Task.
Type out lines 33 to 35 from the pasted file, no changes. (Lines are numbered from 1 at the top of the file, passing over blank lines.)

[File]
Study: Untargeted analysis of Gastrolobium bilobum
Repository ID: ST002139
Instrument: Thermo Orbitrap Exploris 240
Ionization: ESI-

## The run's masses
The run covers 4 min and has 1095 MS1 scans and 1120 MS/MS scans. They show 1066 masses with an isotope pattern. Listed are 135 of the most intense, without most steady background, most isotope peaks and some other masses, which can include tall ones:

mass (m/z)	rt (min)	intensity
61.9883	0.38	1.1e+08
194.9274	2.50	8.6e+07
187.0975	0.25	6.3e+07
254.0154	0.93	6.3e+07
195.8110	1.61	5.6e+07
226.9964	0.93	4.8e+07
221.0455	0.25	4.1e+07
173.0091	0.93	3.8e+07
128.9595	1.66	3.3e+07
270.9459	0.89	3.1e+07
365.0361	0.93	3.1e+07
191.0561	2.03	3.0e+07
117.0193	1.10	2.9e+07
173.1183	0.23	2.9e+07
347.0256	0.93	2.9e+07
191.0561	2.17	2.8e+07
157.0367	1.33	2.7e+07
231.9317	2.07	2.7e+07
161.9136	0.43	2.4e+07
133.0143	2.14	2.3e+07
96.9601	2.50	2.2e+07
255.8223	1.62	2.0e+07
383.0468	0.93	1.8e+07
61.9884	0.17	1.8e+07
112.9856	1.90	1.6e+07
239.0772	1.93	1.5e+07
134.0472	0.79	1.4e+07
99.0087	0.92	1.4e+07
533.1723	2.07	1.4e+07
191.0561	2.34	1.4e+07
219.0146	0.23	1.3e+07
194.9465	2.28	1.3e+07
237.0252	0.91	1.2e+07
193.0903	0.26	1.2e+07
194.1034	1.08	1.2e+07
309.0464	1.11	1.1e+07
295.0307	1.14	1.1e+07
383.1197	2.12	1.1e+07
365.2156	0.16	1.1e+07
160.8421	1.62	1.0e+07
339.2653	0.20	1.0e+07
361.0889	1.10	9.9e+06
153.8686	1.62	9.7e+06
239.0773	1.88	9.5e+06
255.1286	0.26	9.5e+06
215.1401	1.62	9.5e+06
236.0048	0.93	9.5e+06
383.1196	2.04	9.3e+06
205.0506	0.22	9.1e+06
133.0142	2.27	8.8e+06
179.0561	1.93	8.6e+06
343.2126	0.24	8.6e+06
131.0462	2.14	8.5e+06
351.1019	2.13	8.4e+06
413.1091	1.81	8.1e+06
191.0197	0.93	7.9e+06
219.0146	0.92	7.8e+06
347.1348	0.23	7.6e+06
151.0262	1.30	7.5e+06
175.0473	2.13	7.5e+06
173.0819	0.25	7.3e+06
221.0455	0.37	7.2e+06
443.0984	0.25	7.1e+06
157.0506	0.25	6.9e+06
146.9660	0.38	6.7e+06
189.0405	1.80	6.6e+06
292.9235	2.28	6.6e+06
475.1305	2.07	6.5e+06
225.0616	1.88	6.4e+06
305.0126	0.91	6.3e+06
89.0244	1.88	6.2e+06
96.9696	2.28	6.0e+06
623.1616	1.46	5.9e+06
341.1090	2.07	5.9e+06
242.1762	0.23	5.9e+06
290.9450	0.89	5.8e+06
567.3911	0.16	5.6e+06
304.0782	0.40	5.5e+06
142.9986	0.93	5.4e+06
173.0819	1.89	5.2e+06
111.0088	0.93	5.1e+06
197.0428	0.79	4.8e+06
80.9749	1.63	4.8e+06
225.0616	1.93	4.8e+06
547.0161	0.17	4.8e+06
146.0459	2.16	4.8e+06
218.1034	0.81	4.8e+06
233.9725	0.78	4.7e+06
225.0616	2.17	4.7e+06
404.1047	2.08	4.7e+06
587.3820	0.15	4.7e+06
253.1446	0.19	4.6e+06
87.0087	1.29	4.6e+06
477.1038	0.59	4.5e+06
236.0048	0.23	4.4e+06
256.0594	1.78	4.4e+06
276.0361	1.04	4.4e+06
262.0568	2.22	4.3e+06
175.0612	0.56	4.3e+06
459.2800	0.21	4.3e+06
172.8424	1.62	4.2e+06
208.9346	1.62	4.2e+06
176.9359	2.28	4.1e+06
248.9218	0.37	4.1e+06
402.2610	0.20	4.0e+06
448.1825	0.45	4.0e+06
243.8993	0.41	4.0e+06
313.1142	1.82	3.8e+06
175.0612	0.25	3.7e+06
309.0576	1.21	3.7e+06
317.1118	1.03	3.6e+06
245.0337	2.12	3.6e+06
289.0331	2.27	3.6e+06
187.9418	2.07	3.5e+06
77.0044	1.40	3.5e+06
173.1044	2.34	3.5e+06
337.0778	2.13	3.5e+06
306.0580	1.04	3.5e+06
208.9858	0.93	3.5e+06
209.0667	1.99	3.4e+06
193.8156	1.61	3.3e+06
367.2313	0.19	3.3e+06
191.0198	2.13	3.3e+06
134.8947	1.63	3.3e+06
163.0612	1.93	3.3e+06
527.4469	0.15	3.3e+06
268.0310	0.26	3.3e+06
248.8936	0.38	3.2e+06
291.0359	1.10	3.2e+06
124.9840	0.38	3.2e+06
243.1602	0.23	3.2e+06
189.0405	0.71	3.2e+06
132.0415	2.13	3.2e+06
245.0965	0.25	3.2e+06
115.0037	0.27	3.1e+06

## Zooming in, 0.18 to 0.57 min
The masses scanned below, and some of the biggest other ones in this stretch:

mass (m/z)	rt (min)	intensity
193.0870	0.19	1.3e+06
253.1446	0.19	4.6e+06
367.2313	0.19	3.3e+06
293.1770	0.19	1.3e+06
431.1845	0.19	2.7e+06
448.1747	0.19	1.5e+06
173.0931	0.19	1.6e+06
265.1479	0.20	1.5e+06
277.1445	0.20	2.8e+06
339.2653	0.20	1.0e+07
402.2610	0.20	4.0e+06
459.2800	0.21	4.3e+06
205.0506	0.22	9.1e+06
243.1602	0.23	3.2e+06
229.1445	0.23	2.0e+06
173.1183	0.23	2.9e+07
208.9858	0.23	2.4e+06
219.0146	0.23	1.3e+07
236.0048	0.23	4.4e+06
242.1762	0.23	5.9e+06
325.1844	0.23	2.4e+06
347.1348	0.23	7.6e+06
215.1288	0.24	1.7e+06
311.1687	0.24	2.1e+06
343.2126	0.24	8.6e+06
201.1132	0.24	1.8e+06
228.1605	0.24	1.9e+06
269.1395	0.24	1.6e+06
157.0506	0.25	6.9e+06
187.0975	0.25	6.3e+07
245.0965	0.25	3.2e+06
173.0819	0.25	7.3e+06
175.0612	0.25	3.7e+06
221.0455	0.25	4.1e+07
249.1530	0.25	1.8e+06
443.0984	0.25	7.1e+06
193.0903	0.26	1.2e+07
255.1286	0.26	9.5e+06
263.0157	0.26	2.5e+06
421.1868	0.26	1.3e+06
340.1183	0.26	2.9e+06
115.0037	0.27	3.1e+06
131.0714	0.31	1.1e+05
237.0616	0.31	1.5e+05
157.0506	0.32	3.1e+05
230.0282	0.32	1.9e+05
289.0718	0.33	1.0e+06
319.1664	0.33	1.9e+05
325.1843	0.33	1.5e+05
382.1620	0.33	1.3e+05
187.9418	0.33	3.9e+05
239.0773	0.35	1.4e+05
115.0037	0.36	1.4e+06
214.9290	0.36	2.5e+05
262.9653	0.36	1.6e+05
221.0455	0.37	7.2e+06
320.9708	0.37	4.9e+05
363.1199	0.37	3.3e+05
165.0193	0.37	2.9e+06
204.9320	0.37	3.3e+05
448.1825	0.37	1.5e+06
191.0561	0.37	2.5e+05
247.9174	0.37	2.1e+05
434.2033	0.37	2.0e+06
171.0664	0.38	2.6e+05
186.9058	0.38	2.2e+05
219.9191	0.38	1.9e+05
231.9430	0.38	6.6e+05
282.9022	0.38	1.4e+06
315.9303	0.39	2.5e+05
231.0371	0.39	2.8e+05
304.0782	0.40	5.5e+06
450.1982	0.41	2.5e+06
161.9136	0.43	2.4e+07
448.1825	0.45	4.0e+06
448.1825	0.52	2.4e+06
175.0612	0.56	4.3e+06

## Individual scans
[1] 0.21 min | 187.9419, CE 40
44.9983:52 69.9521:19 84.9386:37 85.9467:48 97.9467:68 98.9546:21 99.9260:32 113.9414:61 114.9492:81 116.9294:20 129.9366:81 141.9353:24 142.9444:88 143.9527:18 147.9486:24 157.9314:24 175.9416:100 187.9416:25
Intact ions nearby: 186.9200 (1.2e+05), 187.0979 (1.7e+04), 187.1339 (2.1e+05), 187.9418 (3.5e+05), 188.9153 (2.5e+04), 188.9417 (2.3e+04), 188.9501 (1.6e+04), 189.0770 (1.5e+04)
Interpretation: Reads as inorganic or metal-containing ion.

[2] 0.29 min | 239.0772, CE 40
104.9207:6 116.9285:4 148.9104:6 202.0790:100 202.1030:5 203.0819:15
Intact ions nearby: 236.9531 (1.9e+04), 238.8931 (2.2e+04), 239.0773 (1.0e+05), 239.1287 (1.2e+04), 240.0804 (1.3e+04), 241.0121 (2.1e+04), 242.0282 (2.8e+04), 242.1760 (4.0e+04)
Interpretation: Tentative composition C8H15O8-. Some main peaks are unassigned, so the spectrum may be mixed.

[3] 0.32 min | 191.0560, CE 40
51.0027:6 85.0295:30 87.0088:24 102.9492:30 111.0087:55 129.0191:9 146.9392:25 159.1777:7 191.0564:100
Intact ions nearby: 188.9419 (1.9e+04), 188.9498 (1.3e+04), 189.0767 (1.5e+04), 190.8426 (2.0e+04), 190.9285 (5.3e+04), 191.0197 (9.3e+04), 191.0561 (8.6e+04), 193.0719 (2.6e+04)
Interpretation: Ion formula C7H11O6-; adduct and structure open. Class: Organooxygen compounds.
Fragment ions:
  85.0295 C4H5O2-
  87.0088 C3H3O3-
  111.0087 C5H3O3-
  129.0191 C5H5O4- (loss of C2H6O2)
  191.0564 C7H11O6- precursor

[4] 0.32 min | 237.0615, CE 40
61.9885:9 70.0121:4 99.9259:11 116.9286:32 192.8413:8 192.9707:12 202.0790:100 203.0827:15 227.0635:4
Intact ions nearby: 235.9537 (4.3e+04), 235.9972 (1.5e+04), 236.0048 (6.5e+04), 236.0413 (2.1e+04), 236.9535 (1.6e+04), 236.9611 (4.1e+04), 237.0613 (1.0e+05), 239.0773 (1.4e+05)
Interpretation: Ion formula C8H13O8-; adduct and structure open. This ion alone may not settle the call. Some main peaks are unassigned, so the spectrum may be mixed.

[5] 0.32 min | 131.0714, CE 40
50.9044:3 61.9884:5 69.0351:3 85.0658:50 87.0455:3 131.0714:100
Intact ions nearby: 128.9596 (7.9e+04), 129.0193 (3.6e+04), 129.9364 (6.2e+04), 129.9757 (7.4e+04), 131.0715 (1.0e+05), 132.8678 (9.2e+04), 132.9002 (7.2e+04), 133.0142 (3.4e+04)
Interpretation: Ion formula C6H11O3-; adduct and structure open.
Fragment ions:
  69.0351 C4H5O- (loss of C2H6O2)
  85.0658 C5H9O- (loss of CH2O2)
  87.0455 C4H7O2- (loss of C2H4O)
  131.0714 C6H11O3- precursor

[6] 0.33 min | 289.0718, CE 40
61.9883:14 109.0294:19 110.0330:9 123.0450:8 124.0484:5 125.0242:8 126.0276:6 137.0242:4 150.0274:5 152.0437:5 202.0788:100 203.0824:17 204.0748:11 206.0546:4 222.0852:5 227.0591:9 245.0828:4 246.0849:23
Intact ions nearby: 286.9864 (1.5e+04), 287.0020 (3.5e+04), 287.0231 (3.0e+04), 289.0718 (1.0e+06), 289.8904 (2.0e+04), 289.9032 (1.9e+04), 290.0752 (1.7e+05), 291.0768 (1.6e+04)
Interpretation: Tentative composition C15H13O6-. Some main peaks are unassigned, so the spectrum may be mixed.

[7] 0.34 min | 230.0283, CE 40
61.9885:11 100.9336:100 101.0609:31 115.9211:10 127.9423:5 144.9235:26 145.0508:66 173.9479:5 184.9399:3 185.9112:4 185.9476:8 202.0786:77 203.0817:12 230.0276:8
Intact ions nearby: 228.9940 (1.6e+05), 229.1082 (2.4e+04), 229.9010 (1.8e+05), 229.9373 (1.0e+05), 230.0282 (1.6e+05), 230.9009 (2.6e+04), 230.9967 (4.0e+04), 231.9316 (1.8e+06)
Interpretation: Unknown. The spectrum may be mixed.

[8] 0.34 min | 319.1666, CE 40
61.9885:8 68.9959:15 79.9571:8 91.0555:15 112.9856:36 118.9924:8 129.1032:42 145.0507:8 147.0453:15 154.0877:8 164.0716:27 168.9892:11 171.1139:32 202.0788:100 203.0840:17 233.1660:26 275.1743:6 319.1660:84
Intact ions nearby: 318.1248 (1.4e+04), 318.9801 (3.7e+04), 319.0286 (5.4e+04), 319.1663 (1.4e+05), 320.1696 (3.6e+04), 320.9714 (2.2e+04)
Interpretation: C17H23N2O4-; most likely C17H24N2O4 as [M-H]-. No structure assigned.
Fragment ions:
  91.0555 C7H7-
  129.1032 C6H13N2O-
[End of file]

239.0772	1.93	1.5e+07
134.0472	0.79	1.4e+07
99.0087	0.92	1.4e+07